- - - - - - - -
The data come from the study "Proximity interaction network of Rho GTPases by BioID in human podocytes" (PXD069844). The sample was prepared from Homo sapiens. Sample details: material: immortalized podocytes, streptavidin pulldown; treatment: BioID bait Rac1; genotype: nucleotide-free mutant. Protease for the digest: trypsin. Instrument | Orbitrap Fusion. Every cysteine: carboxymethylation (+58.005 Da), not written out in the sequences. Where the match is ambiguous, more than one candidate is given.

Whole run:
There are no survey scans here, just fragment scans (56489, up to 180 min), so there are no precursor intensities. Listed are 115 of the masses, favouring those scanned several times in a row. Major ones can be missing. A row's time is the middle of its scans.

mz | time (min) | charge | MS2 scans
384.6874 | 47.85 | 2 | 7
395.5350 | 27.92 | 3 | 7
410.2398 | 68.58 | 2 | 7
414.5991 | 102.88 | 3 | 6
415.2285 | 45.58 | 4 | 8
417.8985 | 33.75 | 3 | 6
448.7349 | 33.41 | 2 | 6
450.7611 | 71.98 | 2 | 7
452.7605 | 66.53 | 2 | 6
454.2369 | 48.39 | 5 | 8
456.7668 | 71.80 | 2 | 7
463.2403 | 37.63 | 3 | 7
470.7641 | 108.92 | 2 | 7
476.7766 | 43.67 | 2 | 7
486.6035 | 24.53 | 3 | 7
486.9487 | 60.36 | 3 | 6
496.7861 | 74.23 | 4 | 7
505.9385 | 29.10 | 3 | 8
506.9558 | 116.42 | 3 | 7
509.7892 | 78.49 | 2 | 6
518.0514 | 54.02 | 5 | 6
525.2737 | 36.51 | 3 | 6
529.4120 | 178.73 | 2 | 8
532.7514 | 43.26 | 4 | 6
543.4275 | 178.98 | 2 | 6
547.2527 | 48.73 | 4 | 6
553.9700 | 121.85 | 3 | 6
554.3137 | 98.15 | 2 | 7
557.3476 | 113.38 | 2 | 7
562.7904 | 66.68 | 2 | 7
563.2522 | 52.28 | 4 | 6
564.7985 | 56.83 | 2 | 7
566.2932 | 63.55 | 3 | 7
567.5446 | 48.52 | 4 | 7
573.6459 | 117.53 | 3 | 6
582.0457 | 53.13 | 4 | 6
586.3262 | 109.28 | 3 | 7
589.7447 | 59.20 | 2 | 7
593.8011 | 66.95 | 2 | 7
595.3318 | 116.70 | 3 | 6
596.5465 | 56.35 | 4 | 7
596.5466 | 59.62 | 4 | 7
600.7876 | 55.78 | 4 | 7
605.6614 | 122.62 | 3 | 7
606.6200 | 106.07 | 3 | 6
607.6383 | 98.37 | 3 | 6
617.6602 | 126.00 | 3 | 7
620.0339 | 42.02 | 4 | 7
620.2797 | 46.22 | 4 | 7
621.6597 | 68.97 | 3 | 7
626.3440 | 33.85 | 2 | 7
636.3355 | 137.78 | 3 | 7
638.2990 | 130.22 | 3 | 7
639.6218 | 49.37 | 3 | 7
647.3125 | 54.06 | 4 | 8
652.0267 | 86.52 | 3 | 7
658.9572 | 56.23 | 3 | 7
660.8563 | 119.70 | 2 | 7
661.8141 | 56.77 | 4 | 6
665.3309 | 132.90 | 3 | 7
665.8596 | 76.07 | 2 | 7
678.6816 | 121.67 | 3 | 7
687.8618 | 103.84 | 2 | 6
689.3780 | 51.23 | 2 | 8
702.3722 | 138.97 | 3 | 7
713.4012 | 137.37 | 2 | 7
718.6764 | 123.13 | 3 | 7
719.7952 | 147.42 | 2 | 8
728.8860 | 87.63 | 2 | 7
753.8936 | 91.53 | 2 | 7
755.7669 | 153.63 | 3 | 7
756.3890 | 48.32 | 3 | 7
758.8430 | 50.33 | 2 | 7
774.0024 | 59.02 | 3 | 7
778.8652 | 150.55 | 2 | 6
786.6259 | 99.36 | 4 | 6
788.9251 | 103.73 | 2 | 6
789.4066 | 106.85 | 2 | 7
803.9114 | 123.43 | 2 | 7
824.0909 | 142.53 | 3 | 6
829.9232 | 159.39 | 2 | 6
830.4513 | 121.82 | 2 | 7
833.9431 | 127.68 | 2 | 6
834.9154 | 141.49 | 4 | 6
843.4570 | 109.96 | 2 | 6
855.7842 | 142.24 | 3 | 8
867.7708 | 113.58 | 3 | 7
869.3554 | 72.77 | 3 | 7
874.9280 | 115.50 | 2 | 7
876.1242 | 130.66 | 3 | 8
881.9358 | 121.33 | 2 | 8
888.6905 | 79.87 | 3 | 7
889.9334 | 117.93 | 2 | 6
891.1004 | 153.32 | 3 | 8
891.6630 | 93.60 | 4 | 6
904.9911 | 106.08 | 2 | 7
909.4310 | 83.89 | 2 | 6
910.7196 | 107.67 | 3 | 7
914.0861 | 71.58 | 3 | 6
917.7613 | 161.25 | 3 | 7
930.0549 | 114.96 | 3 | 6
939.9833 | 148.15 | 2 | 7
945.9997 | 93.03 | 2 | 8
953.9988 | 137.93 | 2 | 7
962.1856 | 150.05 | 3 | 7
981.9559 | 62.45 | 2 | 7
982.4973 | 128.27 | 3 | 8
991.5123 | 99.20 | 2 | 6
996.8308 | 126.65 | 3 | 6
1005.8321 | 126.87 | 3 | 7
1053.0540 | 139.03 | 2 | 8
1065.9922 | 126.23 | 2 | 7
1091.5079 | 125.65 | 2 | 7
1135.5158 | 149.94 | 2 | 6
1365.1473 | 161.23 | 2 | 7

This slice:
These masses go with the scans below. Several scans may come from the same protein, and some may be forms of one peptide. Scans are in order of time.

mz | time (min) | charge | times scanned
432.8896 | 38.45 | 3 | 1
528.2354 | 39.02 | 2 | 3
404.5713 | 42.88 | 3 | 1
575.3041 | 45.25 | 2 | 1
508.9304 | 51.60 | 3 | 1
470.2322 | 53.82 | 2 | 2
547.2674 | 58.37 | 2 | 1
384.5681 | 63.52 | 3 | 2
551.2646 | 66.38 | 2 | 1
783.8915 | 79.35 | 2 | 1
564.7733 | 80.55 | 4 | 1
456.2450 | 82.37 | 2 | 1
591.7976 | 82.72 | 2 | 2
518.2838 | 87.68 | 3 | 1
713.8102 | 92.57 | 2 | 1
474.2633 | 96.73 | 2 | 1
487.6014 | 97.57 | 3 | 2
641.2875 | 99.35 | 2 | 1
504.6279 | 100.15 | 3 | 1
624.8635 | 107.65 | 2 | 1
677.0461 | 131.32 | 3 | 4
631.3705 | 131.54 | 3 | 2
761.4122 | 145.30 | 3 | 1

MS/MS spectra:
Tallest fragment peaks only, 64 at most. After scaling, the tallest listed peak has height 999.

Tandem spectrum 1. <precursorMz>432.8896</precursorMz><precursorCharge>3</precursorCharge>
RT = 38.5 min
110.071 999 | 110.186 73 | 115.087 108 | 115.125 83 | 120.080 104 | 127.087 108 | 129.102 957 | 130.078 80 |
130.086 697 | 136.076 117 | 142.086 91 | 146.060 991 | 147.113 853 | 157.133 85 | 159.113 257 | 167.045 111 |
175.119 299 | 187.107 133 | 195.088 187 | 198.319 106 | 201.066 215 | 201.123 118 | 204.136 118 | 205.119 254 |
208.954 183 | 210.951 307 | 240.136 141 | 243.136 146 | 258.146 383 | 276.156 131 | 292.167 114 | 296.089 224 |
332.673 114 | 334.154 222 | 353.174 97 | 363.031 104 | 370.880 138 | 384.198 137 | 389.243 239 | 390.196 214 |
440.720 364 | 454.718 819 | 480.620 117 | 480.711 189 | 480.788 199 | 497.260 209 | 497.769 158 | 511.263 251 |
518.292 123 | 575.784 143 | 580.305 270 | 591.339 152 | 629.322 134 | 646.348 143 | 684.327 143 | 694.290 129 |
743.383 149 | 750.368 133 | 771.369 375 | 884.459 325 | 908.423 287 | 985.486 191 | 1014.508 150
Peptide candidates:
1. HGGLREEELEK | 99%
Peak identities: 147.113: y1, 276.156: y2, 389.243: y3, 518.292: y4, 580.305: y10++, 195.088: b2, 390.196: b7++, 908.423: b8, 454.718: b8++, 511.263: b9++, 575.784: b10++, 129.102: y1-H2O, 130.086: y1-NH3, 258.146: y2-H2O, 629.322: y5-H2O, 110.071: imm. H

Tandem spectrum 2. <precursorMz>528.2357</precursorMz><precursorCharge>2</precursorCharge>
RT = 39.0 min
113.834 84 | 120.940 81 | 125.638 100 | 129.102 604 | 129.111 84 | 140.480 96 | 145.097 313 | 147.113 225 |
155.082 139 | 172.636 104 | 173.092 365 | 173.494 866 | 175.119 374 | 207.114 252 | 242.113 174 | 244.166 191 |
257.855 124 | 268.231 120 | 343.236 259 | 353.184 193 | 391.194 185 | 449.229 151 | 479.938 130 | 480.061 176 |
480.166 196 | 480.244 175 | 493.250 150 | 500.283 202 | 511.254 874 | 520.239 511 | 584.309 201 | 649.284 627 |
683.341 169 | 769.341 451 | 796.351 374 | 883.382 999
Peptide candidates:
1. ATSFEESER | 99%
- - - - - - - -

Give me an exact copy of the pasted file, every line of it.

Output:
The data come from the study "Proximity interaction network of Rho GTPases by BioID in human podocytes" (PXD069844). The sample was prepared from Homo sapiens. Sample details: material: immortalized podocytes, streptavidin pulldown; treatment: BioID bait Rac1; genotype: nucleotide-free mutant. Protease for the digest: trypsin. Instrument | Orbitrap Fusion. Every cysteine: carboxymethylation (+58.005 Da), not written out in the sequences. Where the match is ambiguous, more than one candidate is given.

Whole run:
There are no survey scans here, just fragment scans (56489, up to 180 min), so there are no precursor intensities. Listed are 115 of the masses, favouring those scanned several times in a row. Major ones can be missing. A row's time is the middle of its scans.

mz | time (min) | charge | MS2 scans
384.6874 | 47.85 | 2 | 7
395.5350 | 27.92 | 3 | 7
410.2398 | 68.58 | 2 | 7
414.5991 | 102.88 | 3 | 6
415.2285 | 45.58 | 4 | 8
417.8985 | 33.75 | 3 | 6
448.7349 | 33.41 | 2 | 6
450.7611 | 71.98 | 2 | 7
452.7605 | 66.53 | 2 | 6
454.2369 | 48.39 | 5 | 8
456.7668 | 71.80 | 2 | 7
463.2403 | 37.63 | 3 | 7
470.7641 | 108.92 | 2 | 7
476.7766 | 43.67 | 2 | 7
486.6035 | 24.53 | 3 | 7
486.9487 | 60.36 | 3 | 6
496.7861 | 74.23 | 4 | 7
505.9385 | 29.10 | 3 | 8
506.9558 | 116.42 | 3 | 7
509.7892 | 78.49 | 2 | 6
518.0514 | 54.02 | 5 | 6
525.2737 | 36.51 | 3 | 6
529.4120 | 178.73 | 2 | 8
532.7514 | 43.26 | 4 | 6
543.4275 | 178.98 | 2 | 6
547.2527 | 48.73 | 4 | 6
553.9700 | 121.85 | 3 | 6
554.3137 | 98.15 | 2 | 7
557.3476 | 113.38 | 2 | 7
562.7904 | 66.68 | 2 | 7
563.2522 | 52.28 | 4 | 6
564.7985 | 56.83 | 2 | 7
566.2932 | 63.55 | 3 | 7
567.5446 | 48.52 | 4 | 7
573.6459 | 117.53 | 3 | 6
582.0457 | 53.13 | 4 | 6
586.3262 | 109.28 | 3 | 7
589.7447 | 59.20 | 2 | 7
593.8011 | 66.95 | 2 | 7
595.3318 | 116.70 | 3 | 6
596.5465 | 56.35 | 4 | 7
596.5466 | 59.62 | 4 | 7
600.7876 | 55.78 | 4 | 7
605.6614 | 122.62 | 3 | 7
606.6200 | 106.07 | 3 | 6
607.6383 | 98.37 | 3 | 6
617.6602 | 126.00 | 3 | 7
620.0339 | 42.02 | 4 | 7
620.2797 | 46.22 | 4 | 7
621.6597 | 68.97 | 3 | 7
626.3440 | 33.85 | 2 | 7
636.3355 | 137.78 | 3 | 7
638.2990 | 130.22 | 3 | 7
639.6218 | 49.37 | 3 | 7
647.3125 | 54.06 | 4 | 8
652.0267 | 86.52 | 3 | 7
658.9572 | 56.23 | 3 | 7
660.8563 | 119.70 | 2 | 7
661.8141 | 56.77 | 4 | 6
665.3309 | 132.90 | 3 | 7
665.8596 | 76.07 | 2 | 7
678.6816 | 121.67 | 3 | 7
687.8618 | 103.84 | 2 | 6
689.3780 | 51.23 | 2 | 8
702.3722 | 138.97 | 3 | 7
713.4012 | 137.37 | 2 | 7
718.6764 | 123.13 | 3 | 7
719.7952 | 147.42 | 2 | 8
728.8860 | 87.63 | 2 | 7
753.8936 | 91.53 | 2 | 7
755.7669 | 153.63 | 3 | 7
756.3890 | 48.32 | 3 | 7
758.8430 | 50.33 | 2 | 7
774.0024 | 59.02 | 3 | 7
778.8652 | 150.55 | 2 | 6
786.6259 | 99.36 | 4 | 6
788.9251 | 103.73 | 2 | 6
789.4066 | 106.85 | 2 | 7
803.9114 | 123.43 | 2 | 7
824.0909 | 142.53 | 3 | 6
829.9232 | 159.39 | 2 | 6
830.4513 | 121.82 | 2 | 7
833.9431 | 127.68 | 2 | 6
834.9154 | 141.49 | 4 | 6
843.4570 | 109.96 | 2 | 6
855.7842 | 142.24 | 3 | 8
867.7708 | 113.58 | 3 | 7
869.3554 | 72.77 | 3 | 7
874.9280 | 115.50 | 2 | 7
876.1242 | 130.66 | 3 | 8
881.9358 | 121.33 | 2 | 8
888.6905 | 79.87 | 3 | 7
889.9334 | 117.93 | 2 | 6
891.1004 | 153.32 | 3 | 8
891.6630 | 93.60 | 4 | 6
904.9911 | 106.08 | 2 | 7
909.4310 | 83.89 | 2 | 6
910.7196 | 107.67 | 3 | 7
914.0861 | 71.58 | 3 | 6
917.7613 | 161.25 | 3 | 7
930.0549 | 114.96 | 3 | 6
939.9833 | 148.15 | 2 | 7
945.9997 | 93.03 | 2 | 8
953.9988 | 137.93 | 2 | 7
962.1856 | 150.05 | 3 | 7
981.9559 | 62.45 | 2 | 7
982.4973 | 128.27 | 3 | 8
991.5123 | 99.20 | 2 | 6
996.8308 | 126.65 | 3 | 6
1005.8321 | 126.87 | 3 | 7
1053.0540 | 139.03 | 2 | 8
1065.9922 | 126.23 | 2 | 7
1091.5079 | 125.65 | 2 | 7
1135.5158 | 149.94 | 2 | 6
1365.1473 | 161.23 | 2 | 7

This slice:
These masses go with the scans below. Several scans may come from the same protein, and some may be forms of one peptide. Scans are in order of time.

mz | time (min) | charge | times scanned
432.8896 | 38.45 | 3 | 1
528.2354 | 39.02 | 2 | 3
404.5713 | 42.88 | 3 | 1
575.3041 | 45.25 | 2 | 1
508.9304 | 51.60 | 3 | 1
470.2322 | 53.82 | 2 | 2
547.2674 | 58.37 | 2 | 1
384.5681 | 63.52 | 3 | 2
551.2646 | 66.38 | 2 | 1
783.8915 | 79.35 | 2 | 1
564.7733 | 80.55 | 4 | 1
456.2450 | 82.37 | 2 | 1
591.7976 | 82.72 | 2 | 2
518.2838 | 87.68 | 3 | 1
713.8102 | 92.57 | 2 | 1
474.2633 | 96.73 | 2 | 1
487.6014 | 97.57 | 3 | 2
641.2875 | 99.35 | 2 | 1
504.6279 | 100.15 | 3 | 1
624.8635 | 107.65 | 2 | 1
677.0461 | 131.32 | 3 | 4
631.3705 | 131.54 | 3 | 2
761.4122 | 145.30 | 3 | 1

MS/MS spectra:
Tallest fragment peaks only, 64 at most. After scaling, the tallest listed peak has height 999.

Tandem spectrum 1. <precursorMz>432.8896</precursorMz><precursorCharge>3</precursorCharge>
RT = 38.5 min
110.071 999 | 110.186 73 | 115.087 108 | 115.125 83 | 120.080 104 | 127.087 108 | 129.102 957 | 130.078 80 |
130.086 697 | 136.076 117 | 142.086 91 | 146.060 991 | 147.113 853 | 157.133 85 | 159.113 257 | 167.045 111 |
175.119 299 | 187.107 133 | 195.088 187 | 198.319 106 | 201.066 215 | 201.123 118 | 204.136 118 | 205.119 254 |
208.954 183 | 210.951 307 | 240.136 141 | 243.136 146 | 258.146 383 | 276.156 131 | 292.167 114 | 296.089 224 |
332.673 114 | 334.154 222 | 353.174 97 | 363.031 104 | 370.880 138 | 384.198 137 | 389.243 239 | 390.196 214 |
440.720 364 | 454.718 819 | 480.620 117 | 480.711 189 | 480.788 199 | 497.260 209 | 497.769 158 | 511.263 251 |
518.292 123 | 575.784 143 | 580.305 270 | 591.339 152 | 629.322 134 | 646.348 143 | 684.327 143 | 694.290 129 |
743.383 149 | 750.368 133 | 771.369 375 | 884.459 325 | 908.423 287 | 985.486 191 | 1014.508 150
Peptide candidates:
1. HGGLREEELEK | 99%
Peak identities: 147.113: y1, 276.156: y2, 389.243: y3, 518.292: y4, 580.305: y10++, 195.088: b2, 390.196: b7++, 908.423: b8, 454.718: b8++, 511.263: b9++, 575.784: b10++, 129.102: y1-H2O, 130.086: y1-NH3, 258.146: y2-H2O, 629.322: y5-H2O, 110.071: imm. H

Tandem spectrum 2. <precursorMz>528.2357</precursorMz><precursorCharge>2</precursorCharge>
RT = 39.0 min
113.834 84 | 120.940 81 | 125.638 100 | 129.102 604 | 129.111 84 | 140.480 96 | 145.097 313 | 147.113 225 |
155.082 139 | 172.636 104 | 173.092 365 | 173.494 866 | 175.119 374 | 207.114 252 | 242.113 174 | 244.166 191 |
257.855 124 | 268.231 120 | 343.236 259 | 353.184 193 | 391.194 185 | 449.229 151 | 479.938 130 | 480.061 176 |
480.166 196 | 480.244 175 | 493.250 150 | 500.283 202 | 511.254 874 | 520.239 511 | 584.309 201 | 649.284 627 |
683.341 169 | 769.341 451 | 796.351 374 | 883.382 999
Peptide candidates:
1. ATSFEESER | 99%